Acoustics are important. There’s no way around that. What the artist intends to be heard and what the listener actually does here can be wildly different, to the detraction of the experience of both parties. Nowhere are acoustics more important in music than in dark ambient music. Because dark ambient music relies so heavily on drones, atonal instruments, and field recordings it is susceptible to sound loss and therefore its purpose is diminished. Dark ambient relies on the nuances of sound, both amplified and subtle. The latest release from Human Larvae, “Behind Blinding Light,” is an excellent example (as well as the album that pushed this issue on my mind).
First of all, Behind Blinding Light is a triumph of noise ambient and death industrial (I’m not really sure which to call it since it seems like it could sort of fit into both categories). The drone is nasty and chaotic, it’s like the buzzing of a hundred thousand wasps all compressed into a single, infinite point. It has an effect like nails on a chalkboard; however, instead of making the listener shirk away from the sound, the listener moves forward, inexplicably eager for more. If the acoustics were wrong in the recording or in the listening the effect would be entirely lost. It would just be noise with no emotional draw. There is a mystery in the drones, like some sort of supernatural presence behind the blinding light (Yes I am aware of what I just did).
There is something else in the sound of the album, something that we don’t get very often with dark ambient music: a voice. Yes, there are vocals to this album. I’m immediately reminded of 1349’s spoken vocals on their album “Hellfire.” They’re heavily distorted and industrialized, almost to the point that they aren’t from a human anymore. The sound is part animal, part machine but what does that make it? The vocals on Behind Blinding Light are, I think, its biggest draw. They aren’t standard and given the way the drone and distorts warp around them, clearly the cornerstone of the album. The vocals are the glue that pulls all the elements of the album together; they tie the droning in with the field recordings and the atonal instrumentation.
The drone though, is the important thing, it’s the force from which all the music of Behind Blinding Light comes from. It’s powerfully hypnotic, it’s what is known in literature as a “Christ like” figure, a character within a story that draws the curtain and reveals the truth to the protagonist. Often in the stories these figures exist they reveal the truth in the most devastating ways possible. They are not purveyors of truth per se, but they know how to use truth. The truth is often devastating to the protagonist of the story and puts them at a crossroads, to rise again or to falter and fail in their mission. What does that mean for the album though? Who is the protagonist in a dark ambient album? How can there even be a story within a bunch of chaotic noise?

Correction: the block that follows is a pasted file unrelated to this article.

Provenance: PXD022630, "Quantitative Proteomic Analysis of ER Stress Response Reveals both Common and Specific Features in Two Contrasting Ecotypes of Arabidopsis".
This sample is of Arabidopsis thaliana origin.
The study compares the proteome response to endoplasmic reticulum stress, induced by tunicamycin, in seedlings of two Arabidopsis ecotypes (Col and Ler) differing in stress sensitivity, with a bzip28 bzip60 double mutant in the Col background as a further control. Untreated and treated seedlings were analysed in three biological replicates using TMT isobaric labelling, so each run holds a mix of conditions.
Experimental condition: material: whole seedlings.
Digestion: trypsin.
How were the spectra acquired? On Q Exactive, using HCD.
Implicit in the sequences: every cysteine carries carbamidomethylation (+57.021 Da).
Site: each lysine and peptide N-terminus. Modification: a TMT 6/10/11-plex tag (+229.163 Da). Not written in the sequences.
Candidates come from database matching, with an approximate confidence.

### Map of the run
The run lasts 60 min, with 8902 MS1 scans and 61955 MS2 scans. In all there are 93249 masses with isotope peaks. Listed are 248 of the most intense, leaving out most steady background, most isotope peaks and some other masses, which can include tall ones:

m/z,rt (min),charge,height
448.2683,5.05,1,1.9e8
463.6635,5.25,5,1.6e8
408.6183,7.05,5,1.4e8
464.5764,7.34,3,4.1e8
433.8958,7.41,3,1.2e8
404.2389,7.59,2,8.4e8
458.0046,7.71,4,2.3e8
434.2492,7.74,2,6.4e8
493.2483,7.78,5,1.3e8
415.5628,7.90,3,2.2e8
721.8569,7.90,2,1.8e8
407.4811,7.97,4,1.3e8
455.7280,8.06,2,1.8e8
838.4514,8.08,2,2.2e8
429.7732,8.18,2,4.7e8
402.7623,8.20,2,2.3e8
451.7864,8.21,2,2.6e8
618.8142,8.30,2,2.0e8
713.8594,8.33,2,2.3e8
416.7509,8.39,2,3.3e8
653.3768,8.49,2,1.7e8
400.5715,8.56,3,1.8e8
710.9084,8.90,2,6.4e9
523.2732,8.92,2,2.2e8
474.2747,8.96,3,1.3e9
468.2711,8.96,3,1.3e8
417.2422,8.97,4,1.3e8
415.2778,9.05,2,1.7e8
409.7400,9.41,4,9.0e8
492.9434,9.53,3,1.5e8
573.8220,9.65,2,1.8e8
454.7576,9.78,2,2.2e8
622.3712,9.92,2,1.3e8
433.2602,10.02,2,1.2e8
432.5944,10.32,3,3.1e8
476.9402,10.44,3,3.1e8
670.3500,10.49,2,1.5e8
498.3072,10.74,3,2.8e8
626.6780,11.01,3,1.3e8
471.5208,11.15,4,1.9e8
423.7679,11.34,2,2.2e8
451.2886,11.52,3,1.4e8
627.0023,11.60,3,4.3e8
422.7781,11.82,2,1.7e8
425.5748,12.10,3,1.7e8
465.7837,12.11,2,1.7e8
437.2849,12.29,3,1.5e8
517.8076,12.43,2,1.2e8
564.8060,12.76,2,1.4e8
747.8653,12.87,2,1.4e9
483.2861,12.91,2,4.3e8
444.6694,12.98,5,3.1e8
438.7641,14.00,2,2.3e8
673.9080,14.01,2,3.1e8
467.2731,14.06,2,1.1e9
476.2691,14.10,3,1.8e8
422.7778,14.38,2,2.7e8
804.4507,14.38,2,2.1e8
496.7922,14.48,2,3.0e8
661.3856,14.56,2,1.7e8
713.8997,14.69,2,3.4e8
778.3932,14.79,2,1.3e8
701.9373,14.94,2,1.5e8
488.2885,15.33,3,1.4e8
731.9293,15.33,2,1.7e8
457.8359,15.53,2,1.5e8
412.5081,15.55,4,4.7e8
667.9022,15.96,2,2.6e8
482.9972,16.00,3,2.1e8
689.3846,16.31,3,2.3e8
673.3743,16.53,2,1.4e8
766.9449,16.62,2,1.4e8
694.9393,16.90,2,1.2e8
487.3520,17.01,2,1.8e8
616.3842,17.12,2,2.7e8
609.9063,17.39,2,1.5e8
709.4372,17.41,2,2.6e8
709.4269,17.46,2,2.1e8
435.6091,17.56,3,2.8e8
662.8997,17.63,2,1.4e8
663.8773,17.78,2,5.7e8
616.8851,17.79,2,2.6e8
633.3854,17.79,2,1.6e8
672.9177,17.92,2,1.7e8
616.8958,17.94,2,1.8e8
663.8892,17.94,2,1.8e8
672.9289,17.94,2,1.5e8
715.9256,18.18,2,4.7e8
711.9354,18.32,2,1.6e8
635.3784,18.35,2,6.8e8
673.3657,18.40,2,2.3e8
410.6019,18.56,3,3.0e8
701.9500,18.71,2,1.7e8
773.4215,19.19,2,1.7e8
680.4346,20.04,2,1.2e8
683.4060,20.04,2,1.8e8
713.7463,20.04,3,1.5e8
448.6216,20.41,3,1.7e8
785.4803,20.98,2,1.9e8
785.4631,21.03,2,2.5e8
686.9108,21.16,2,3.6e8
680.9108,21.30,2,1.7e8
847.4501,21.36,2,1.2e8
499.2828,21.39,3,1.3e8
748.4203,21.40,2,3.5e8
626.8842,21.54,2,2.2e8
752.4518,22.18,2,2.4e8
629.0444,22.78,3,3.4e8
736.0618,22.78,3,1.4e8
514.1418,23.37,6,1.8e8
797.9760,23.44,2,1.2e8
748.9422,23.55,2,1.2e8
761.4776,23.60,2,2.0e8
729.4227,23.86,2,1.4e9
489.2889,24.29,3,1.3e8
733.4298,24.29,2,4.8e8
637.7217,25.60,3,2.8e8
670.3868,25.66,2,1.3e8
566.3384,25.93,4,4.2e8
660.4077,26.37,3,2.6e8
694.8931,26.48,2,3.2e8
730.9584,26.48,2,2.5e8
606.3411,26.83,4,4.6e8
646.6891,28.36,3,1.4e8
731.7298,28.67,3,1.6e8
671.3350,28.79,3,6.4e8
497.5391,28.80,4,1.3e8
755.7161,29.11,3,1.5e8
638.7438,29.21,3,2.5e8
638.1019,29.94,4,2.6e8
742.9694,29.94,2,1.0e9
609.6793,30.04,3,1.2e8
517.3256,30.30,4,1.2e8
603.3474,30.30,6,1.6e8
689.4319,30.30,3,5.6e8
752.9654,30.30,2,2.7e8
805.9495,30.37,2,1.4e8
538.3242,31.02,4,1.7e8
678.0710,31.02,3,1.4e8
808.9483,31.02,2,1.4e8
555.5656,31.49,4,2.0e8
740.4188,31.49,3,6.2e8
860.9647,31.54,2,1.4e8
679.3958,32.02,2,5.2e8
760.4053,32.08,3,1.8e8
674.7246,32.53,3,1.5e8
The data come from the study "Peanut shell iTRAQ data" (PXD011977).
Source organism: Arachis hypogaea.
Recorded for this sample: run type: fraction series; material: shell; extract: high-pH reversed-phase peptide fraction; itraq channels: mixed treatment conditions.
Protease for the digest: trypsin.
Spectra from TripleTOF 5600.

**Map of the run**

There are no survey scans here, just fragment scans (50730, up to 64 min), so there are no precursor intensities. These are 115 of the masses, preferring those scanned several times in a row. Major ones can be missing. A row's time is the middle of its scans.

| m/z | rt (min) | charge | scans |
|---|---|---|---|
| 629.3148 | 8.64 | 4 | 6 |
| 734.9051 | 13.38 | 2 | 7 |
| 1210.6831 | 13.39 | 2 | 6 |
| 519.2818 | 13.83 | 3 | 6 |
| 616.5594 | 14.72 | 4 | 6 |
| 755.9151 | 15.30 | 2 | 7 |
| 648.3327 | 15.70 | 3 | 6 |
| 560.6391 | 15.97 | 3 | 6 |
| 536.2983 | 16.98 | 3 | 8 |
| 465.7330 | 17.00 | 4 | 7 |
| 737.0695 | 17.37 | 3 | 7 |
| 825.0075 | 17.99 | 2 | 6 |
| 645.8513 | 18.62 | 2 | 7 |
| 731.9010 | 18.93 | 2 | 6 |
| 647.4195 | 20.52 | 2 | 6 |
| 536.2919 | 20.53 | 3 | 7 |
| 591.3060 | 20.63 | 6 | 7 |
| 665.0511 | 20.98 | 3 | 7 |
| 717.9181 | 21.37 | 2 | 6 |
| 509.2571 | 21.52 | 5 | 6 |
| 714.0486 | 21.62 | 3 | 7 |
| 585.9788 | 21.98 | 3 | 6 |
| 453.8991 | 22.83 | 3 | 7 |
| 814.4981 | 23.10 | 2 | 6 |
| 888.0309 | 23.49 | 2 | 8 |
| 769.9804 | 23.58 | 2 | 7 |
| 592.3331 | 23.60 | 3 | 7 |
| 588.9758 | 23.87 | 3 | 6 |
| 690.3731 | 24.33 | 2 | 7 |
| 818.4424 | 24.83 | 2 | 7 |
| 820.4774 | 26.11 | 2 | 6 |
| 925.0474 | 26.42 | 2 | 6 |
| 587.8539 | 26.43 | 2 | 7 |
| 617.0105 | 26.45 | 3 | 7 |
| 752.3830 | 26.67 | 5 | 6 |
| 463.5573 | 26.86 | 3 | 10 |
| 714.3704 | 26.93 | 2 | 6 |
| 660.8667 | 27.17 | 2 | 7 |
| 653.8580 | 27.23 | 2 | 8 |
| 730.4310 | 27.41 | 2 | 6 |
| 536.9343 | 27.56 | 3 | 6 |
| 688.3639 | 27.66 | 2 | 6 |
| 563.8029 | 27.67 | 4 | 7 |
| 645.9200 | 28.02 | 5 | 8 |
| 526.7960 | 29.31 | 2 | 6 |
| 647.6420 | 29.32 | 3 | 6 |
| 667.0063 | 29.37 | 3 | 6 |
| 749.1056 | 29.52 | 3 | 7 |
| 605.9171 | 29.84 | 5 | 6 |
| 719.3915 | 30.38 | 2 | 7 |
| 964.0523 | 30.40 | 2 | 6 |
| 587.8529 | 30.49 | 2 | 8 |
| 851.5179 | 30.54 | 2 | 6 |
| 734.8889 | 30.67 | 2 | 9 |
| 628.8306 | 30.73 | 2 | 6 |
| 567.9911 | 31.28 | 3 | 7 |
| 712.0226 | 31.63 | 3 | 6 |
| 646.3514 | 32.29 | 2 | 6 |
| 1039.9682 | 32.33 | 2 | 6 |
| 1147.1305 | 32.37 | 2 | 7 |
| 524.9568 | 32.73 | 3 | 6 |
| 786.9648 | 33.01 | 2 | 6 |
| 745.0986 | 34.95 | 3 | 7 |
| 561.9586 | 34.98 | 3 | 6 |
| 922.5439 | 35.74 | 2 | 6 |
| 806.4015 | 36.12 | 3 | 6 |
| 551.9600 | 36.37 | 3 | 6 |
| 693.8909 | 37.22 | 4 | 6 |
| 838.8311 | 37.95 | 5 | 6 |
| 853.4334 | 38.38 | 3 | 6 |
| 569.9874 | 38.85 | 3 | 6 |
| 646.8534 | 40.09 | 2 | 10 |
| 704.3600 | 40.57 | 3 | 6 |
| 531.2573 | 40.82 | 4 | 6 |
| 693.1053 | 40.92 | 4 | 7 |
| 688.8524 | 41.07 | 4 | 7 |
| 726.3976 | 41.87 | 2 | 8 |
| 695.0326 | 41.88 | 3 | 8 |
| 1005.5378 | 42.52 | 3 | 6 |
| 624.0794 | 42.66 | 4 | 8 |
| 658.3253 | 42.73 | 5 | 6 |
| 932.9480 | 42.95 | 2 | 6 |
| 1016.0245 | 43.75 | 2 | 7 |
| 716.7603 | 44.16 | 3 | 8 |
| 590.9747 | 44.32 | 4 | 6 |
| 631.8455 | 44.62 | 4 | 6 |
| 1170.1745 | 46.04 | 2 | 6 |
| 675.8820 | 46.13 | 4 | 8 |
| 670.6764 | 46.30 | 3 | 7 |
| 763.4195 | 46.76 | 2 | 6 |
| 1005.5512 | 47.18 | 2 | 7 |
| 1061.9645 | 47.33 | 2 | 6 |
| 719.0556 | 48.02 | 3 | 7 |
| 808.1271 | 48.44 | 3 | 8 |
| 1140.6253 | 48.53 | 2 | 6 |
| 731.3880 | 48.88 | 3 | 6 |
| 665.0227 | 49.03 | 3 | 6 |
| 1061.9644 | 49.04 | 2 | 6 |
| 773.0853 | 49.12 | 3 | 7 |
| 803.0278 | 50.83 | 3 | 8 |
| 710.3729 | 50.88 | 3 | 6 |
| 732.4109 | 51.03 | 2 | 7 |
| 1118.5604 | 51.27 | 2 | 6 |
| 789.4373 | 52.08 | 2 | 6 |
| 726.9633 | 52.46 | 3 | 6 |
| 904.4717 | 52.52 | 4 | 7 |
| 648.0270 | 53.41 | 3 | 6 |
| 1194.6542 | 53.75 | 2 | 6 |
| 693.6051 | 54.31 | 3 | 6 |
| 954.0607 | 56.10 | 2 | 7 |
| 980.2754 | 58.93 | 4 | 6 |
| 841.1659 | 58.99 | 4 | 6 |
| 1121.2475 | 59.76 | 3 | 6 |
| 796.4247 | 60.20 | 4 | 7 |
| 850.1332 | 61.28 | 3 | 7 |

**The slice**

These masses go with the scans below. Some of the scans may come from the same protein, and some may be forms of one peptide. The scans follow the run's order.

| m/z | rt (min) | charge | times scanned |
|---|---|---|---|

As to the first few questions, the listener is the protagonist (which is why of course the acoustics are so important, how else can a protagonist get their power?), the listener is the one that chooses the direction the story goes based upon the environment we are presented with. Behind Blinding Light offers the listener a desolate, dystopian landscape, a world of corpses and decay. What should we choose to do here? What is behind the blinding light? How did all of this happen?
While we cannot know what or who is behind the blinding light, we must hear the message it has for us; the who is not important in this case, the what is. So here we are, desperate characters in a desperate landscape, trudging through decay and filth so often that we hardly know we are doing it anymore. Suddenly the voices come and we are alerted our decay. As a listener and as the protagonist to a four dimensional story, we can climb out of the muck and death around us. We can revolt against the tyranny of complacency and degeneration. But do we? While that might be the noble intention of this listener and protagonist the same cannot be said for anyone else. That is the beauty of the four dimensional story, a concept unique tailored for dark ambient music. The listener, not the artist, controls the story. While my inclination is to fight, another’s idea might be to join the ruling class and crush any opposition, or perhaps run away and let the world continue on as it had been. The value of the music changes with perspective, and perspective can change with every individual listening experience.
So there we have it, Behind Blinding Light is a four dimensional story featuring the thrum and voice of a Christ like figure who deems the listener-protagonist fit to know what the world really is beneath all the smiles and pretty flowers. Can the listener-protagonist comprehend this? Can they take action? It’s all up to them and what they can hear in the music.
Industrial ambient, if you asked me four months ago, has never been my strong suit when it comes to reviewing. However, through the “tutelage” of Malignant Records, the gold standard when it comes to all things industrial or chaotic, I think I am finally starting to see a new way to look at it. Human Larvae and Behind Blinding Light is a triumph of the genre. It’s deeply intricate and nuanced album with an undeniable hypnotic draw. The production is raspy thin and raw, mechanized to the point where it seems no human could make these sounds. A must have for fans of industrial dark ambient.
Listen and support!